I have often been asked the question of how large a leopard’s territory is, so I thought I would share a few insights with our virtual followers through this blog post.
Home ranges of male leopards vary between 12sq miles to 30sq miles (31, 080 – 77, 700 sq km), and for females between 5.82sq miles and 6.2sq miles (15, 074 – 16, 058 sq km). There is little or no overlap in male leopards’ territories, although overlapping does exist between the sexes.
Research has found that in Namibia the cats’ territories are much larger due to the expanse of available land, and the concentration of game. Here the territories are anything between 39sq miles to 120sq miles (101,01 – 310, 800 sq km)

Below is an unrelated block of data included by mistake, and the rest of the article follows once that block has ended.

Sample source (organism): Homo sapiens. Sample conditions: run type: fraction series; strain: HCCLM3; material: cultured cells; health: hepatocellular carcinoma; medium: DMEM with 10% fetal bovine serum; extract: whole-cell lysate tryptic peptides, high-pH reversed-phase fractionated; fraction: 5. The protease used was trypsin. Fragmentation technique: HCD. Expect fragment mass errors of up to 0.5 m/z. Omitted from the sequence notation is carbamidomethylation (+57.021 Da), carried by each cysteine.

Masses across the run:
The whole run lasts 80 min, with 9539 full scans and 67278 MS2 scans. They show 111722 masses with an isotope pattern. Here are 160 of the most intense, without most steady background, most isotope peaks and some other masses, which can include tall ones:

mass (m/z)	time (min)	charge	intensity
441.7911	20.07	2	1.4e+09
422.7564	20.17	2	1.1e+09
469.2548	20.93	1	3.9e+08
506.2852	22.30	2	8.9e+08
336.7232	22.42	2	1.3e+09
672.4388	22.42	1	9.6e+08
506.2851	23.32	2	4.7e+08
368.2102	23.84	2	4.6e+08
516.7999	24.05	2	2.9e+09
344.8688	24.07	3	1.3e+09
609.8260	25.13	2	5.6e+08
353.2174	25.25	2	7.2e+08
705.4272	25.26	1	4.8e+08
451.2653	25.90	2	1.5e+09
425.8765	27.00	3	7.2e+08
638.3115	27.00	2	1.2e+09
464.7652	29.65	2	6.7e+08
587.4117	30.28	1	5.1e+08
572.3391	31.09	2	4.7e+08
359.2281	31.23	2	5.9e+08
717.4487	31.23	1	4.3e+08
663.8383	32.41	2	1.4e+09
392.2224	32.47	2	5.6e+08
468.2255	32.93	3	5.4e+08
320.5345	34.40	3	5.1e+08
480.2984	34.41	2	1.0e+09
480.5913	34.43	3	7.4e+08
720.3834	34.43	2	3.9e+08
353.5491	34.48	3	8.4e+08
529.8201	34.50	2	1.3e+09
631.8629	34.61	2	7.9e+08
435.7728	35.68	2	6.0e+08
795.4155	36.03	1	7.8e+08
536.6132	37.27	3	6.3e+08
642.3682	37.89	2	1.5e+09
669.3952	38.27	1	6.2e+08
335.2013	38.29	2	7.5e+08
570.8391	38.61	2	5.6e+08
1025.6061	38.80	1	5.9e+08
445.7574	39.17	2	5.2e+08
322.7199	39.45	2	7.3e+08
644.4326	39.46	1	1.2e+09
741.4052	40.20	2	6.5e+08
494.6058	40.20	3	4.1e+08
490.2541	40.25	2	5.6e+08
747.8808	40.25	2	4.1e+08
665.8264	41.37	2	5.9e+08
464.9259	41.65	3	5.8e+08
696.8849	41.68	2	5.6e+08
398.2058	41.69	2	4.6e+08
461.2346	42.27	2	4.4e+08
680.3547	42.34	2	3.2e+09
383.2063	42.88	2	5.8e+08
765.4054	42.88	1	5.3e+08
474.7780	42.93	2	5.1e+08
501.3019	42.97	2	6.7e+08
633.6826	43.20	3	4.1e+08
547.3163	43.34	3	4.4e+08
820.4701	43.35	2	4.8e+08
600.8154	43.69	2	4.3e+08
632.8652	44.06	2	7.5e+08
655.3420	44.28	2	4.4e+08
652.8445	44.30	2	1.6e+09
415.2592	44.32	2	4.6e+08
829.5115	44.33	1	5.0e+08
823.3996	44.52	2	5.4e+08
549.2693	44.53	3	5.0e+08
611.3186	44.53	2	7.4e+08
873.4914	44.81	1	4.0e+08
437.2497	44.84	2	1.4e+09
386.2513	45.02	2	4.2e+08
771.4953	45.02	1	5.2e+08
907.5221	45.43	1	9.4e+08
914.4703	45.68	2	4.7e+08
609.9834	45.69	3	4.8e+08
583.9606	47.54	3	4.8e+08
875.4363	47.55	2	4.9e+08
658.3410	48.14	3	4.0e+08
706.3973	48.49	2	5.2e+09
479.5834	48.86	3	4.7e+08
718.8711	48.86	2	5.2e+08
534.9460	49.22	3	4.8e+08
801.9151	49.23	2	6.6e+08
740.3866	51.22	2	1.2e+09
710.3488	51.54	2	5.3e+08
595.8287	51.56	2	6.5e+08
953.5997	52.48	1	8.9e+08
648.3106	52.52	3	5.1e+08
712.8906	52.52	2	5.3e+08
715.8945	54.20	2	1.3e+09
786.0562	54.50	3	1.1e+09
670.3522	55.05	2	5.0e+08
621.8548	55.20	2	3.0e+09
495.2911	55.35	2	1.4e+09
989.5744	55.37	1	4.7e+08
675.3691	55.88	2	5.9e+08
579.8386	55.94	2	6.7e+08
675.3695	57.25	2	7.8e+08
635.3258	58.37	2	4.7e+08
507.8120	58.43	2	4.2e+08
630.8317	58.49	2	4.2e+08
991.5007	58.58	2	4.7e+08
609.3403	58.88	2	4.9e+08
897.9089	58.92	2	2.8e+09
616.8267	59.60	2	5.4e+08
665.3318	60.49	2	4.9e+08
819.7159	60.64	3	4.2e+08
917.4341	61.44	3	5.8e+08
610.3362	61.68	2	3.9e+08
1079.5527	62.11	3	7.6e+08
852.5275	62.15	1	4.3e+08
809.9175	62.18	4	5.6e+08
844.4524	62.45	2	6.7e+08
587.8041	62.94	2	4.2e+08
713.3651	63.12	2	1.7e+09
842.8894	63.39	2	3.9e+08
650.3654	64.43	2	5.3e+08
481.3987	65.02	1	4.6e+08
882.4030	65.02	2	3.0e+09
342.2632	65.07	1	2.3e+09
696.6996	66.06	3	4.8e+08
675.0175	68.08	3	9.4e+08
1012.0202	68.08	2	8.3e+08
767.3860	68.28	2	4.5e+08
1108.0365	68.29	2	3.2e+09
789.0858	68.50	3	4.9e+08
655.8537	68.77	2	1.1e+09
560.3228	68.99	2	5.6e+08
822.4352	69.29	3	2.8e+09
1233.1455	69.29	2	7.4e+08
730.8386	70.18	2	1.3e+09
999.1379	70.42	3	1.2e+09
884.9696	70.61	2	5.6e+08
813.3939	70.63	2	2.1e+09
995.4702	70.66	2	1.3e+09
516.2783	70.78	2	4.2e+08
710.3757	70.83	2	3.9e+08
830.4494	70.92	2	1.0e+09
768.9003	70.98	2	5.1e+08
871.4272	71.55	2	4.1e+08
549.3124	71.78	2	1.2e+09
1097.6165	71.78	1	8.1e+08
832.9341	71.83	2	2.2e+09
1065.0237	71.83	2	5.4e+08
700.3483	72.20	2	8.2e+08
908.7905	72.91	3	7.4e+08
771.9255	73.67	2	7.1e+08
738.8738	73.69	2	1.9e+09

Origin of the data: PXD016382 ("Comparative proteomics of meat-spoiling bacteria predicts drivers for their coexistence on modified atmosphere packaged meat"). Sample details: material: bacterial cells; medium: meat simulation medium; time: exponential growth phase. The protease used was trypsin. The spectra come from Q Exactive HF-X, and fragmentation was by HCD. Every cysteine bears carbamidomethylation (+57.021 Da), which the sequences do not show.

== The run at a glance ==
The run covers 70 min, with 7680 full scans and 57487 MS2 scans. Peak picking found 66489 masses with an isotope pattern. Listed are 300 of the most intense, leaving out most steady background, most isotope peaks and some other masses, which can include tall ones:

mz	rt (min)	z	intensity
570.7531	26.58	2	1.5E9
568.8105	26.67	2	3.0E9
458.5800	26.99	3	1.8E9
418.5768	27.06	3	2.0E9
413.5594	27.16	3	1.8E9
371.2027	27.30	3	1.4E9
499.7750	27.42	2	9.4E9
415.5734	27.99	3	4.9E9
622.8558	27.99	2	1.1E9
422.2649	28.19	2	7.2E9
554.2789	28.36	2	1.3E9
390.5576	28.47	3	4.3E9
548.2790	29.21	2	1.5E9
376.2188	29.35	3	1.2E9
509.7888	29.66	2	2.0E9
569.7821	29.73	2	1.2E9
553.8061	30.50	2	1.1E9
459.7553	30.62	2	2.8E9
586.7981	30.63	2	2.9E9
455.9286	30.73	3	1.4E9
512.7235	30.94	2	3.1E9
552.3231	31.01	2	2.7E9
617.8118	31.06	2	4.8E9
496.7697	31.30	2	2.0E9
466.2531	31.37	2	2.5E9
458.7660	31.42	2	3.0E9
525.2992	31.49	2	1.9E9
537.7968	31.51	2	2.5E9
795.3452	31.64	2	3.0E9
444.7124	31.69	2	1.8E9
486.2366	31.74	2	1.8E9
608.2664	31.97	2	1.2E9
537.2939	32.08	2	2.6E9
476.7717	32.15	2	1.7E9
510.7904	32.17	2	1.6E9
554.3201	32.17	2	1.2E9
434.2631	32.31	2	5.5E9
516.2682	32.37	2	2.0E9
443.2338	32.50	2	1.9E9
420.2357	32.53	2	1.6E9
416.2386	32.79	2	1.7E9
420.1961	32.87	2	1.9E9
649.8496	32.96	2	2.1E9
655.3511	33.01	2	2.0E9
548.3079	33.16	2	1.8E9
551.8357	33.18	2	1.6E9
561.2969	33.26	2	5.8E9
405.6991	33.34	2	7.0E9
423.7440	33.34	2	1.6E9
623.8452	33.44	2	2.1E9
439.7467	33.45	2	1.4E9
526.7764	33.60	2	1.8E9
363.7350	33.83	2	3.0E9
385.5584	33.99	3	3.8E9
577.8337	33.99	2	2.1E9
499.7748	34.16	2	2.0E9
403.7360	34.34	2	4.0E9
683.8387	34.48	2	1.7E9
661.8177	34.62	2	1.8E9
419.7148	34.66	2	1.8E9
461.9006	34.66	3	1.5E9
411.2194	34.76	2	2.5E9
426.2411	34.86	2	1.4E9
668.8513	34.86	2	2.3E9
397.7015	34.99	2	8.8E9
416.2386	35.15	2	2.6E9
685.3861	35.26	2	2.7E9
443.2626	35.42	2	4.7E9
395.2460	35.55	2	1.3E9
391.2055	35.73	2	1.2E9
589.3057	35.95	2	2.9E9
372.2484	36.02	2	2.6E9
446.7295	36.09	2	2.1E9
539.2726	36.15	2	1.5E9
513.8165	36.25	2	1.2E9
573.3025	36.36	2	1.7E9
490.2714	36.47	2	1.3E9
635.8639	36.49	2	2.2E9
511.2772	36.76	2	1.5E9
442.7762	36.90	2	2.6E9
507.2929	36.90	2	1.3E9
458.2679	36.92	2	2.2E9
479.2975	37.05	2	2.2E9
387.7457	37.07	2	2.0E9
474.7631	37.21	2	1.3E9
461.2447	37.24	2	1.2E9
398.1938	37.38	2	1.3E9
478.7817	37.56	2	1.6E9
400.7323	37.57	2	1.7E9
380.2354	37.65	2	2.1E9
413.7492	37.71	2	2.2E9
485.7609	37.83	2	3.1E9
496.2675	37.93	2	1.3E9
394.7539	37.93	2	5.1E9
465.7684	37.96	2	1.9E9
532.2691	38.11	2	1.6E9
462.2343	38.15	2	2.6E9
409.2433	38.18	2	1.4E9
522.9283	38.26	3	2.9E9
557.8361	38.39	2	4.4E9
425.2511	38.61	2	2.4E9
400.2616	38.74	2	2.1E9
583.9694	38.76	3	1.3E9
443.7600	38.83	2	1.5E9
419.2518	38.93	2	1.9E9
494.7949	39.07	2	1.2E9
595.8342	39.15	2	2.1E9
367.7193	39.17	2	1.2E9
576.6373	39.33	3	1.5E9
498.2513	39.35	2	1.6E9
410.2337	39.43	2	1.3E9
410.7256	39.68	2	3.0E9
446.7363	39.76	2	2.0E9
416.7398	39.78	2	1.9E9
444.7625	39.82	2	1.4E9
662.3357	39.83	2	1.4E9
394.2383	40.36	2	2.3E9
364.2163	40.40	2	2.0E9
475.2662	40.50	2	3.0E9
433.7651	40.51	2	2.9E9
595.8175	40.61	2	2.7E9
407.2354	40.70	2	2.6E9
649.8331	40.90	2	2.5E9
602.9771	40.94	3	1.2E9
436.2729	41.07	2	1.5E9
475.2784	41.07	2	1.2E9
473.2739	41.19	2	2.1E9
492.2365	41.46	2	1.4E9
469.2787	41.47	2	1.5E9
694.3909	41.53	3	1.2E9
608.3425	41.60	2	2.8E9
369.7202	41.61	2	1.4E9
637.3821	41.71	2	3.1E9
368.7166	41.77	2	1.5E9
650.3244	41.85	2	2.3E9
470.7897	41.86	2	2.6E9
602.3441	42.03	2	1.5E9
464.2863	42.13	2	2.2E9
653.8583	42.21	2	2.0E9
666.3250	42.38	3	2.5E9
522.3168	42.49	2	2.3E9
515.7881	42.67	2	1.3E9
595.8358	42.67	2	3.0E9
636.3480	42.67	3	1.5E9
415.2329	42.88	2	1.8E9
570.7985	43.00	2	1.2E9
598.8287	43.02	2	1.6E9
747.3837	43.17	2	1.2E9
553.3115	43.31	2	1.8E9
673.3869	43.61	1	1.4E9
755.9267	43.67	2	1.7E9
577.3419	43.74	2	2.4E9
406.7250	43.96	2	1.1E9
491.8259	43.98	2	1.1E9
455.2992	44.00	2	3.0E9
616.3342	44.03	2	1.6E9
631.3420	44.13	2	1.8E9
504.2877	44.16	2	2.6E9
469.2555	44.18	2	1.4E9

Aggressive encounters have been observed on many occasions between male leopards, with death being the ultimate outcome for some. While females will also attack one another, their interactions are less brutal and seldom end in a fatality.
Leopards mark territory by scent-marking and calling, especially after a significant rainfall.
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